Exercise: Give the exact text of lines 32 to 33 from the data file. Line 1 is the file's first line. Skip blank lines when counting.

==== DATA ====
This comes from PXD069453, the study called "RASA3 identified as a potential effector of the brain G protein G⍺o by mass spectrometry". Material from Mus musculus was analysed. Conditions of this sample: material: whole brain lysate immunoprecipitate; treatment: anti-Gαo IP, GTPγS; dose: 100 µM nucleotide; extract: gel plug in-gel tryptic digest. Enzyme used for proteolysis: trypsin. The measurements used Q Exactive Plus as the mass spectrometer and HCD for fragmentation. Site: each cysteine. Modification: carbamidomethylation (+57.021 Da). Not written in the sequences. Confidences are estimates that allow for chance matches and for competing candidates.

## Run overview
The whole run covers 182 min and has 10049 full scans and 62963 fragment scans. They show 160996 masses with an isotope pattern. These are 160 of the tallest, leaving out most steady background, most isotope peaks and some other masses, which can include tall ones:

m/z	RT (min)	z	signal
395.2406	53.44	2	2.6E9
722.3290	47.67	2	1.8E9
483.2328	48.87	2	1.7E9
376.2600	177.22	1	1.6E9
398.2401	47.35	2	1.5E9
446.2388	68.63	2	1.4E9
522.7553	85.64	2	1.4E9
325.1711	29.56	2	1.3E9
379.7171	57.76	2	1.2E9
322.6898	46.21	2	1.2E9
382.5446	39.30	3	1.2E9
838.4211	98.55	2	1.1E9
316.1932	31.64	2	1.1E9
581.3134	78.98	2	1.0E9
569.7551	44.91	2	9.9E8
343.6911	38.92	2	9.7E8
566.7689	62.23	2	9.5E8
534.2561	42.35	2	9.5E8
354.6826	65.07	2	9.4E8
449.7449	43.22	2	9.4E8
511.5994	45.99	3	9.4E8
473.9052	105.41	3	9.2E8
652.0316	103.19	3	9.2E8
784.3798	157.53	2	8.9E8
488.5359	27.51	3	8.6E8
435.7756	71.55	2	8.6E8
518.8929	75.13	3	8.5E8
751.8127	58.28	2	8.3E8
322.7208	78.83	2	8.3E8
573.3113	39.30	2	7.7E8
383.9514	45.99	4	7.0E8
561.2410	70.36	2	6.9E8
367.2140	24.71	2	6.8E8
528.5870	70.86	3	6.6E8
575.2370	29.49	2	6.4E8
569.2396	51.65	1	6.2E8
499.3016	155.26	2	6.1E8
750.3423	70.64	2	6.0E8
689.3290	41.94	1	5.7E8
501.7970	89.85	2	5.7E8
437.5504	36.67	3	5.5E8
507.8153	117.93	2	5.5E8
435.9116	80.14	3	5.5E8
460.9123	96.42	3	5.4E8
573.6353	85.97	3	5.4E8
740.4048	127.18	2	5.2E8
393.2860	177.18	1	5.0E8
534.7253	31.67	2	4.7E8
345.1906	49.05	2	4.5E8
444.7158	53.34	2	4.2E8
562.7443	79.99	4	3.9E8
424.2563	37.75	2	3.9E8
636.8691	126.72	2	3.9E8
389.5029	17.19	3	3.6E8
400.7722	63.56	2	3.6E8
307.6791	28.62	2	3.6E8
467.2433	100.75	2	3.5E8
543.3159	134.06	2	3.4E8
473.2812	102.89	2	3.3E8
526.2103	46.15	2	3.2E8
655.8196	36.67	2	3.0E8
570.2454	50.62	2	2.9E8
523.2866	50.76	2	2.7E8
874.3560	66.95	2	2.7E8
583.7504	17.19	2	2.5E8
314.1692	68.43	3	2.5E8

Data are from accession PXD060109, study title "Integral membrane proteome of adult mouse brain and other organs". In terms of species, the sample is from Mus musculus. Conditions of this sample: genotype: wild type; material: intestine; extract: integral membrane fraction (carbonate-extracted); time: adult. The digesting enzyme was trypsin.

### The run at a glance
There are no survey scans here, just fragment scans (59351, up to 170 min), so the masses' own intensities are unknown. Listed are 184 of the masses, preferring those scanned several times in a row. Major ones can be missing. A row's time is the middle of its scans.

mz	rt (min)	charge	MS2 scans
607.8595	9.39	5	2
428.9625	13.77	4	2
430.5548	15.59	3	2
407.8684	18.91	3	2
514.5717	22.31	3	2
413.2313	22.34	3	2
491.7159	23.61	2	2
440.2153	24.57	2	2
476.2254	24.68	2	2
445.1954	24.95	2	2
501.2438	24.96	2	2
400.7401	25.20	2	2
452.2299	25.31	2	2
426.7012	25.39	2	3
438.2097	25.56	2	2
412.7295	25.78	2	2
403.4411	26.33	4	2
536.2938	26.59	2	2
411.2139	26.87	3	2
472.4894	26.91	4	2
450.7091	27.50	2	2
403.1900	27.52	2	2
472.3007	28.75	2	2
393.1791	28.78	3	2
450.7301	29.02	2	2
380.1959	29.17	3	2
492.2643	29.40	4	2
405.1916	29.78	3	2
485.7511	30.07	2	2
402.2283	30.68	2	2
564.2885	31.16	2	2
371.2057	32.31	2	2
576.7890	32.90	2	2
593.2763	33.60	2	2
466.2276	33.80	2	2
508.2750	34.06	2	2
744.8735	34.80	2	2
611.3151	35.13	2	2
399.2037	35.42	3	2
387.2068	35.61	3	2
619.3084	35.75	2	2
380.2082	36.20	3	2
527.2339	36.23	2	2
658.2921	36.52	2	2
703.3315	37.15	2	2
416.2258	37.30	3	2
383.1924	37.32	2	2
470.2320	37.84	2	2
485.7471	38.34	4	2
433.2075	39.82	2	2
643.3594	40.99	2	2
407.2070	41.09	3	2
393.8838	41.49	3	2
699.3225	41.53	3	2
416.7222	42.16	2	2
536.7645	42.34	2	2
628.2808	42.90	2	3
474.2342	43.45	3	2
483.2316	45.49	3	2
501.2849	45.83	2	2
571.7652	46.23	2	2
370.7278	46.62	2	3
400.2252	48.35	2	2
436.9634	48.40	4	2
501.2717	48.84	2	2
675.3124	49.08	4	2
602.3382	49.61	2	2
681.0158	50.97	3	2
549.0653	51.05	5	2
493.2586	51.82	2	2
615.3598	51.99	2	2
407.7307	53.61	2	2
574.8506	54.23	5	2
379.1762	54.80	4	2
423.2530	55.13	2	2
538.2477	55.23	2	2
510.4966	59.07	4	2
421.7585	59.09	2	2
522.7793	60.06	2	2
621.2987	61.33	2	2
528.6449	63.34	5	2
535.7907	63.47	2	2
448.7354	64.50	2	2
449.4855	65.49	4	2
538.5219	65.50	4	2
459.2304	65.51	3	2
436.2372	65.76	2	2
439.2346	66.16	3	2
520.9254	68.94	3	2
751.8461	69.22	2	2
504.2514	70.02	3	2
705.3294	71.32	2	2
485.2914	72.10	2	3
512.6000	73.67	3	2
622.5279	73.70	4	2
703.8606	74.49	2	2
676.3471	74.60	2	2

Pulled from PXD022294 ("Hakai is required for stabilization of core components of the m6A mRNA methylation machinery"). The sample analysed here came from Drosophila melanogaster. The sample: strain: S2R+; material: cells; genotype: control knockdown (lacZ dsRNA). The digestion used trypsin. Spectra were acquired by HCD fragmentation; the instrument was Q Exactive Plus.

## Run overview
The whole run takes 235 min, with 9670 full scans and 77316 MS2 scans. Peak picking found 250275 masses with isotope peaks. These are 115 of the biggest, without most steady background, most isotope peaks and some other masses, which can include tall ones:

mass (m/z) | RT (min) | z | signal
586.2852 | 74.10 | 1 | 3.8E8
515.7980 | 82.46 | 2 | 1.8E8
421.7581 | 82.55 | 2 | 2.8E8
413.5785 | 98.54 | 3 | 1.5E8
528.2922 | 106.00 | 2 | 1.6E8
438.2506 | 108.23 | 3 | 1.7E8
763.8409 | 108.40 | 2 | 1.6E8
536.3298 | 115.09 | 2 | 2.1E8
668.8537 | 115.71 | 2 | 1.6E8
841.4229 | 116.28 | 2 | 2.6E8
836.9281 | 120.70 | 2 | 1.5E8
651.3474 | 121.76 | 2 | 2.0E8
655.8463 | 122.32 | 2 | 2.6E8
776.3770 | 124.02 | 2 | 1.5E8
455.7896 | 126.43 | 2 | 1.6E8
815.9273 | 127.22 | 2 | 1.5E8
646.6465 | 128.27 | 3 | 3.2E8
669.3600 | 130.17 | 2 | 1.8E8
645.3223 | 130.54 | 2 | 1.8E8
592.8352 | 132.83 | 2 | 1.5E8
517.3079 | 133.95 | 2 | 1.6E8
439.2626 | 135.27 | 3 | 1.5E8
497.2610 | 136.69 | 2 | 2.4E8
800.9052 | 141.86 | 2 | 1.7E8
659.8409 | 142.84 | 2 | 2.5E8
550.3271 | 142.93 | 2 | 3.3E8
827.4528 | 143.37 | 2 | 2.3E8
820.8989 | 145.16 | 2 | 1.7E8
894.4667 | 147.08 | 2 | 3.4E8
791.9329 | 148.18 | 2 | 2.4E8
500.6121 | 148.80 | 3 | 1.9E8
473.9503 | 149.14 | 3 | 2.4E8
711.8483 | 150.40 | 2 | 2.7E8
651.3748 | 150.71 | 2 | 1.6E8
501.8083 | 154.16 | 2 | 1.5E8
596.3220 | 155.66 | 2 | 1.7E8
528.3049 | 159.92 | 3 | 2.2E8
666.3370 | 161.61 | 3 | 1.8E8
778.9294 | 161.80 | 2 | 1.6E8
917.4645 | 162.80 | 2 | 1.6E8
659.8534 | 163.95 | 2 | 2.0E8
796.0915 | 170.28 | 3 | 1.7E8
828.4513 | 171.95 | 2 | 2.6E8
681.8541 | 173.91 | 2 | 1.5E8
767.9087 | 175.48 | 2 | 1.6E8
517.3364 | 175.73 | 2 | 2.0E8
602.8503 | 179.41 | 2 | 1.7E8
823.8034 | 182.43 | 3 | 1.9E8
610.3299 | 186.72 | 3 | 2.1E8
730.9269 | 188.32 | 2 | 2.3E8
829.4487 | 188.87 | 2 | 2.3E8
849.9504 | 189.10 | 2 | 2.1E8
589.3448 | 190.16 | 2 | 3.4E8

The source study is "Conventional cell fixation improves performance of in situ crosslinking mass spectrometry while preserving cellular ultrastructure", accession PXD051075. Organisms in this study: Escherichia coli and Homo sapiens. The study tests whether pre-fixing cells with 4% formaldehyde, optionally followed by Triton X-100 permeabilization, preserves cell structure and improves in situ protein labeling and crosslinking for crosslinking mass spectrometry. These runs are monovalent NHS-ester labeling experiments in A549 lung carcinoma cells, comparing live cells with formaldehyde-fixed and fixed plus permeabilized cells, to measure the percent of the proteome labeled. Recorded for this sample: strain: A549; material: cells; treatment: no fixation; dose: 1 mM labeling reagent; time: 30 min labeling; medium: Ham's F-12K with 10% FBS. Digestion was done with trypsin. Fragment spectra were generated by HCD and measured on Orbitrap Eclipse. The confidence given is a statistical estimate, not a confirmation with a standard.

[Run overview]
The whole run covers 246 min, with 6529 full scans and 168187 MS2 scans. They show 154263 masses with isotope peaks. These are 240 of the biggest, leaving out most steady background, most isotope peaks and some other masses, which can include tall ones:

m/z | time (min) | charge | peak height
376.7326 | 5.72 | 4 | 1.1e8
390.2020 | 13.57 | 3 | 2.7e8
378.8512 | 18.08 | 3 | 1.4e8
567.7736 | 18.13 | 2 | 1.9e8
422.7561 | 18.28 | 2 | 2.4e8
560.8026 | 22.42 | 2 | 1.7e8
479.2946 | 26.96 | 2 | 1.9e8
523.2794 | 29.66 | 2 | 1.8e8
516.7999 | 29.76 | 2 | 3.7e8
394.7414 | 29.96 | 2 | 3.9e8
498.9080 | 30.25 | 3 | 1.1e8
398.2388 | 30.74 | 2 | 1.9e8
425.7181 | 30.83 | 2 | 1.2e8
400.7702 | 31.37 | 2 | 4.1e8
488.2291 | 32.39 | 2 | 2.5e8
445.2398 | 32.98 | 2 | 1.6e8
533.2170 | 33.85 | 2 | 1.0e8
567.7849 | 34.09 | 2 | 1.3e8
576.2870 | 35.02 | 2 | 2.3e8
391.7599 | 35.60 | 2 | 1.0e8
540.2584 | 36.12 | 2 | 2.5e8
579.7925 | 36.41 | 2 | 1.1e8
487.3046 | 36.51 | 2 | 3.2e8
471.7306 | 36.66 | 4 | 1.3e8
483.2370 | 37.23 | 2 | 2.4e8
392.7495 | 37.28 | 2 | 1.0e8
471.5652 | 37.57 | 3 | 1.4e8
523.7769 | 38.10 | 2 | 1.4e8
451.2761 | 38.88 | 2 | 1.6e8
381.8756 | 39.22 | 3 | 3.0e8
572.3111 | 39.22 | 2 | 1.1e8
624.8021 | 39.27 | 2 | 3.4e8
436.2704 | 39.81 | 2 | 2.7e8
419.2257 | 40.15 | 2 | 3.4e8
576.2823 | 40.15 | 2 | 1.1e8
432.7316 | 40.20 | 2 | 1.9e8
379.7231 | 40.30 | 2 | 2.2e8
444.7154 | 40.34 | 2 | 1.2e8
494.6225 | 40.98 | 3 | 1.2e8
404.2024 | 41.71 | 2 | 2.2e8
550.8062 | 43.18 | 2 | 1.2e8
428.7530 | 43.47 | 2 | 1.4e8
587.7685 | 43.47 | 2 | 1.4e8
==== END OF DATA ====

751.8127	58.28	2	8.3E8
322.7208	78.83	2	8.3E8